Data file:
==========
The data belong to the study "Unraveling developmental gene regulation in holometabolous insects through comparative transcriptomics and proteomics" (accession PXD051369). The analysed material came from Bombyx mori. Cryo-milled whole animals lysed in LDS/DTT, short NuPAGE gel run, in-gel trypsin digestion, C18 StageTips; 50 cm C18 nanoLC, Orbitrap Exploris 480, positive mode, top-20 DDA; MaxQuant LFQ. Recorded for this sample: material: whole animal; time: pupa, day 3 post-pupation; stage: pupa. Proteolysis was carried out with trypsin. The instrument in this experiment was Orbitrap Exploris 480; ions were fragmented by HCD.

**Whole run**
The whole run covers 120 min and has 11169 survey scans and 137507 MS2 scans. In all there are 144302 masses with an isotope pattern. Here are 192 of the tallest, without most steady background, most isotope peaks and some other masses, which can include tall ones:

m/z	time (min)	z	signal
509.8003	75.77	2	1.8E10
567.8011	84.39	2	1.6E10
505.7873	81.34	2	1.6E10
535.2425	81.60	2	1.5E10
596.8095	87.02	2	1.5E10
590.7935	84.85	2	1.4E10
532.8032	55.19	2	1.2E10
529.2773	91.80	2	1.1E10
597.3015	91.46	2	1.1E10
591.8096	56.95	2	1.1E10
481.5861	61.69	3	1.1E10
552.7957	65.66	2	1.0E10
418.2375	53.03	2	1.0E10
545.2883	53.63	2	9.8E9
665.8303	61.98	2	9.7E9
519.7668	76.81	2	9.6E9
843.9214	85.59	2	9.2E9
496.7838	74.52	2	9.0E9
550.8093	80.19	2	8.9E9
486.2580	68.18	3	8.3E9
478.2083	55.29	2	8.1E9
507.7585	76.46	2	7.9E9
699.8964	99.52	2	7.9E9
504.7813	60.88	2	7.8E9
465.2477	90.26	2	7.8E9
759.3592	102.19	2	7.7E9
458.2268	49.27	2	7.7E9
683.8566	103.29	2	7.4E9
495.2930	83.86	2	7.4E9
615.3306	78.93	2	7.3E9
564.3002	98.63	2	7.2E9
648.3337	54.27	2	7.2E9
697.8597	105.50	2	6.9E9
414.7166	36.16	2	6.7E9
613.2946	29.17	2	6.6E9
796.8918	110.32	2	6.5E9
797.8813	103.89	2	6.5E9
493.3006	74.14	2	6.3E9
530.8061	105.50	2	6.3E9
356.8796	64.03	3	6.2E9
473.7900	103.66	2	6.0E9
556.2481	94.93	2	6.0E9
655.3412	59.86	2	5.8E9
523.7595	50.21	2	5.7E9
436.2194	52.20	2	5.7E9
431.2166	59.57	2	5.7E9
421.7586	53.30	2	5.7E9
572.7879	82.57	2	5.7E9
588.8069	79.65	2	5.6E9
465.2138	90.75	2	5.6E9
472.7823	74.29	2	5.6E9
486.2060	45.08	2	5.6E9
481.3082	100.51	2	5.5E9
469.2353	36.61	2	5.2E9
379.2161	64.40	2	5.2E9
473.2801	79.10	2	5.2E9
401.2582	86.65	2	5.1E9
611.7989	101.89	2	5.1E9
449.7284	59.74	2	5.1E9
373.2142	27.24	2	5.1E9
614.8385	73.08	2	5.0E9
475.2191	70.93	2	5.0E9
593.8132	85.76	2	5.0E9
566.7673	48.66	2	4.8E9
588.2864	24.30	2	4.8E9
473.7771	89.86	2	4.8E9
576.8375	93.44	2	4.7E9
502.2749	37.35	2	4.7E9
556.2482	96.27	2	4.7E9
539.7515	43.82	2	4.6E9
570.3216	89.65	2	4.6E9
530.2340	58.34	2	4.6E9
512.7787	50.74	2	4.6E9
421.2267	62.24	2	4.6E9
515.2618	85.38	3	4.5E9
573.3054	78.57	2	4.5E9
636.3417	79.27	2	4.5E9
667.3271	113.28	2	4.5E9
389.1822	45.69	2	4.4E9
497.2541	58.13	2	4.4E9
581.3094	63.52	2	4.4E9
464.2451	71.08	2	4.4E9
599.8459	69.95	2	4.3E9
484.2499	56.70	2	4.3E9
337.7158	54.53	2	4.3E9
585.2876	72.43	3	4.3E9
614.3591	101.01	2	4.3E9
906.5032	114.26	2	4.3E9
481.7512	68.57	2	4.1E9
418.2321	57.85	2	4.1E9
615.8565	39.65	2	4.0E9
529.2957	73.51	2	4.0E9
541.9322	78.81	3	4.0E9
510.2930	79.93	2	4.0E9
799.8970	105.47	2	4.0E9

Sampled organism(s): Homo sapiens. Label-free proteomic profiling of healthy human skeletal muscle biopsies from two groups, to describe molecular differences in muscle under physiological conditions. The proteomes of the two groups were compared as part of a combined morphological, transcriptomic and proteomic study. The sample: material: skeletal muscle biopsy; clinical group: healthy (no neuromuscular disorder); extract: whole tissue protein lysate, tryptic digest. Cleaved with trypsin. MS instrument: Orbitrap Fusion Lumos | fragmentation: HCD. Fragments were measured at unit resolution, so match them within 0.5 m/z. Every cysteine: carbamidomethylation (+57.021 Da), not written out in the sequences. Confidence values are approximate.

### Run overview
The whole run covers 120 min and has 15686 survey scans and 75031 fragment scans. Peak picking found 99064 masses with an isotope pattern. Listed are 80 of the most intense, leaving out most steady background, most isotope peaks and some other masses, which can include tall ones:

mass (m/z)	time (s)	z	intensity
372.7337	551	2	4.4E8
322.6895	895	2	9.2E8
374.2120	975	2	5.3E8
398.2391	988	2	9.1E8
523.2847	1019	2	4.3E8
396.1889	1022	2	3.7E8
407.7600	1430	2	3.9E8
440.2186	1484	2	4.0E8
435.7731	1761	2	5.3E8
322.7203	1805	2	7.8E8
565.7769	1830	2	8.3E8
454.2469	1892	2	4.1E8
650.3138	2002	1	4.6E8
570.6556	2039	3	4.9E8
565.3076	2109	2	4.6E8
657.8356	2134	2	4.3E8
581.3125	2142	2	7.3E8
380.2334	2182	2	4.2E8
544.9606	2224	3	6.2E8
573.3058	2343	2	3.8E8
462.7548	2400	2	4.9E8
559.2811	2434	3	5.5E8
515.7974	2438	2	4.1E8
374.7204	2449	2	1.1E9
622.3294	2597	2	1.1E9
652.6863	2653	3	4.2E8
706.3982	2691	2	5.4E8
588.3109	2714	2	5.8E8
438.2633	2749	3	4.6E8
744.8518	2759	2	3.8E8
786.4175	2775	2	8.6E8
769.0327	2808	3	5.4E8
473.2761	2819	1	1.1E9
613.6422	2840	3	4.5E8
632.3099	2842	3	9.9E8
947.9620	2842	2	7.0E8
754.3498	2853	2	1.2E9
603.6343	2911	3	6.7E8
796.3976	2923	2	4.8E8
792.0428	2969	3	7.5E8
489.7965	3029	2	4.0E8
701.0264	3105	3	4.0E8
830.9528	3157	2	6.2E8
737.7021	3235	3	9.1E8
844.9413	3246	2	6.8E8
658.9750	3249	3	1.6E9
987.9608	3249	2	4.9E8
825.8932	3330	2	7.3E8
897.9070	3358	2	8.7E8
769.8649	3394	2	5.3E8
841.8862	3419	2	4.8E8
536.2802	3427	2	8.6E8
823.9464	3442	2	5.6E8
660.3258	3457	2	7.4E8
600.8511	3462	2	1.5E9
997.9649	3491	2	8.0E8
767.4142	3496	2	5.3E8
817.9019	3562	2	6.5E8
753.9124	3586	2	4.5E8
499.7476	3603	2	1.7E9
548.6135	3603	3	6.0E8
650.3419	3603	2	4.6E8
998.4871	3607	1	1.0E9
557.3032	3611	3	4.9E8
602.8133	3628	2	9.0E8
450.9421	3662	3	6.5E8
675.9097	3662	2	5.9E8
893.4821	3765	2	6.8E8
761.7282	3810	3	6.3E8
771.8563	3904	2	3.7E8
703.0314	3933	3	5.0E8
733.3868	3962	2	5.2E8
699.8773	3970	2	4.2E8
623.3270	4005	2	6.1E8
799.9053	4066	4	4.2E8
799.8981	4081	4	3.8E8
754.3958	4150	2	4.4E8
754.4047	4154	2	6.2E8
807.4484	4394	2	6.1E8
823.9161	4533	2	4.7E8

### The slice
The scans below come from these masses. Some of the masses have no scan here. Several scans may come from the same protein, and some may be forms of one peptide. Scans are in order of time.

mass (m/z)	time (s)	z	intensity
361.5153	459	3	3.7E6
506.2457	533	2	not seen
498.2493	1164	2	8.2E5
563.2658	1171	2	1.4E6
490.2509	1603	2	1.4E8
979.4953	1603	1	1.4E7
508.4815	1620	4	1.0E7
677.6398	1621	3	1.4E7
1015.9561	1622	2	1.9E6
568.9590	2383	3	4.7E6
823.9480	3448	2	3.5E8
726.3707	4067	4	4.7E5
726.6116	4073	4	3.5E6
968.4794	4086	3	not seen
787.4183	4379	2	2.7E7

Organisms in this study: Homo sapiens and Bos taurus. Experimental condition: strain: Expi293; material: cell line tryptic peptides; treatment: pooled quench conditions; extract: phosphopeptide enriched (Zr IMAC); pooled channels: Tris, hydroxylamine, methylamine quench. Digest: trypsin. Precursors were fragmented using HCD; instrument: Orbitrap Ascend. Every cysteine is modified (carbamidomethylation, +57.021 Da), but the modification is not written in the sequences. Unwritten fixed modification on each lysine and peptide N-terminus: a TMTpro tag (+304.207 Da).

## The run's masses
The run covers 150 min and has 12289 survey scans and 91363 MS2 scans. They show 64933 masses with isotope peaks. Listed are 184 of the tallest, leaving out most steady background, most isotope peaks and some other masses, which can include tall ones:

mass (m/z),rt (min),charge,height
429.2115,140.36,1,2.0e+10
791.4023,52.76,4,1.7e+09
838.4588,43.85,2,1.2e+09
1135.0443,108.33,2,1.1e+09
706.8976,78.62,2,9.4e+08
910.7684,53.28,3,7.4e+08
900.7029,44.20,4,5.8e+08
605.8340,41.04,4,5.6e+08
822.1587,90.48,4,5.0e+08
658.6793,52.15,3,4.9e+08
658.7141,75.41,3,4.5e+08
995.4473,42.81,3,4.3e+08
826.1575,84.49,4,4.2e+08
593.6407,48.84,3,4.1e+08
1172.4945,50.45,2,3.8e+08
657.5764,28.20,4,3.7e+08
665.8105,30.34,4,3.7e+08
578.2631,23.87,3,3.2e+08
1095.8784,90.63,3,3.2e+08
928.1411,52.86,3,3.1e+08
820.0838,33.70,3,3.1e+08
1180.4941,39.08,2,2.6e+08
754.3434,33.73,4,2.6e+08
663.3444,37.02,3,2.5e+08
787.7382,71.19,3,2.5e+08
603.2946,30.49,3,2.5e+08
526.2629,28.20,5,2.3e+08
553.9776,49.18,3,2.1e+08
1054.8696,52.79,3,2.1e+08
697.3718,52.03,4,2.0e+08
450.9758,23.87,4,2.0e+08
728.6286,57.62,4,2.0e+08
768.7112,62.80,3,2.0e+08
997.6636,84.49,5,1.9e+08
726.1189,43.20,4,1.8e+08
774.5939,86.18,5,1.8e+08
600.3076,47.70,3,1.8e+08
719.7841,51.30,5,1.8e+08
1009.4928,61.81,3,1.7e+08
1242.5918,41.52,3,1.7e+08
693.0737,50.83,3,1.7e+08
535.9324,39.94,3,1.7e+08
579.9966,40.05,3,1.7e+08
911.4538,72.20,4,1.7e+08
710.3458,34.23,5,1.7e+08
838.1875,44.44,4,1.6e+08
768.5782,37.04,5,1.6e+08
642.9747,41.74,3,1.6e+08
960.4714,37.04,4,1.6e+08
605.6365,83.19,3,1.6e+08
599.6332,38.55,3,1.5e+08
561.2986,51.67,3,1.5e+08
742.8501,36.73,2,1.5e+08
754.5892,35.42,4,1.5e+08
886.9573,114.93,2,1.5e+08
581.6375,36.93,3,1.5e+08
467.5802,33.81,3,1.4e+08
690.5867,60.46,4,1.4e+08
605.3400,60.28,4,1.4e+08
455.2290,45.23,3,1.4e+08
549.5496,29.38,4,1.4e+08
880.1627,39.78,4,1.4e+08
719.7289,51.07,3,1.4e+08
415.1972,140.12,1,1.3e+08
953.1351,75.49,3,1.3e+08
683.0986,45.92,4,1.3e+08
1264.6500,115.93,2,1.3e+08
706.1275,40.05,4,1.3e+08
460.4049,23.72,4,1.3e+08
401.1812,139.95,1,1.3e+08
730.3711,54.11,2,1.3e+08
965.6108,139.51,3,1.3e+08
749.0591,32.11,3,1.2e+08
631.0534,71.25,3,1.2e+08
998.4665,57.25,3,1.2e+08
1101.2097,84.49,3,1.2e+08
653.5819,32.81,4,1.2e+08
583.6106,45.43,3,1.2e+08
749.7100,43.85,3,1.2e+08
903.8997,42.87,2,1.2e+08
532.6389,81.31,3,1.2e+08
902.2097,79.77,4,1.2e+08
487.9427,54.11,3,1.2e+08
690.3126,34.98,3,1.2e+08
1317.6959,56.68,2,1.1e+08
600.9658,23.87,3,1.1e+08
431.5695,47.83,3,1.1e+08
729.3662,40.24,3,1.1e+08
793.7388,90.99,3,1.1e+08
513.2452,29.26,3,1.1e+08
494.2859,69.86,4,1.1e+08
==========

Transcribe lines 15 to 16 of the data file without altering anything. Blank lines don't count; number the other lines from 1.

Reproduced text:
481.5861	61.69	3	1.1E10
552.7957	65.66	2	1.0E10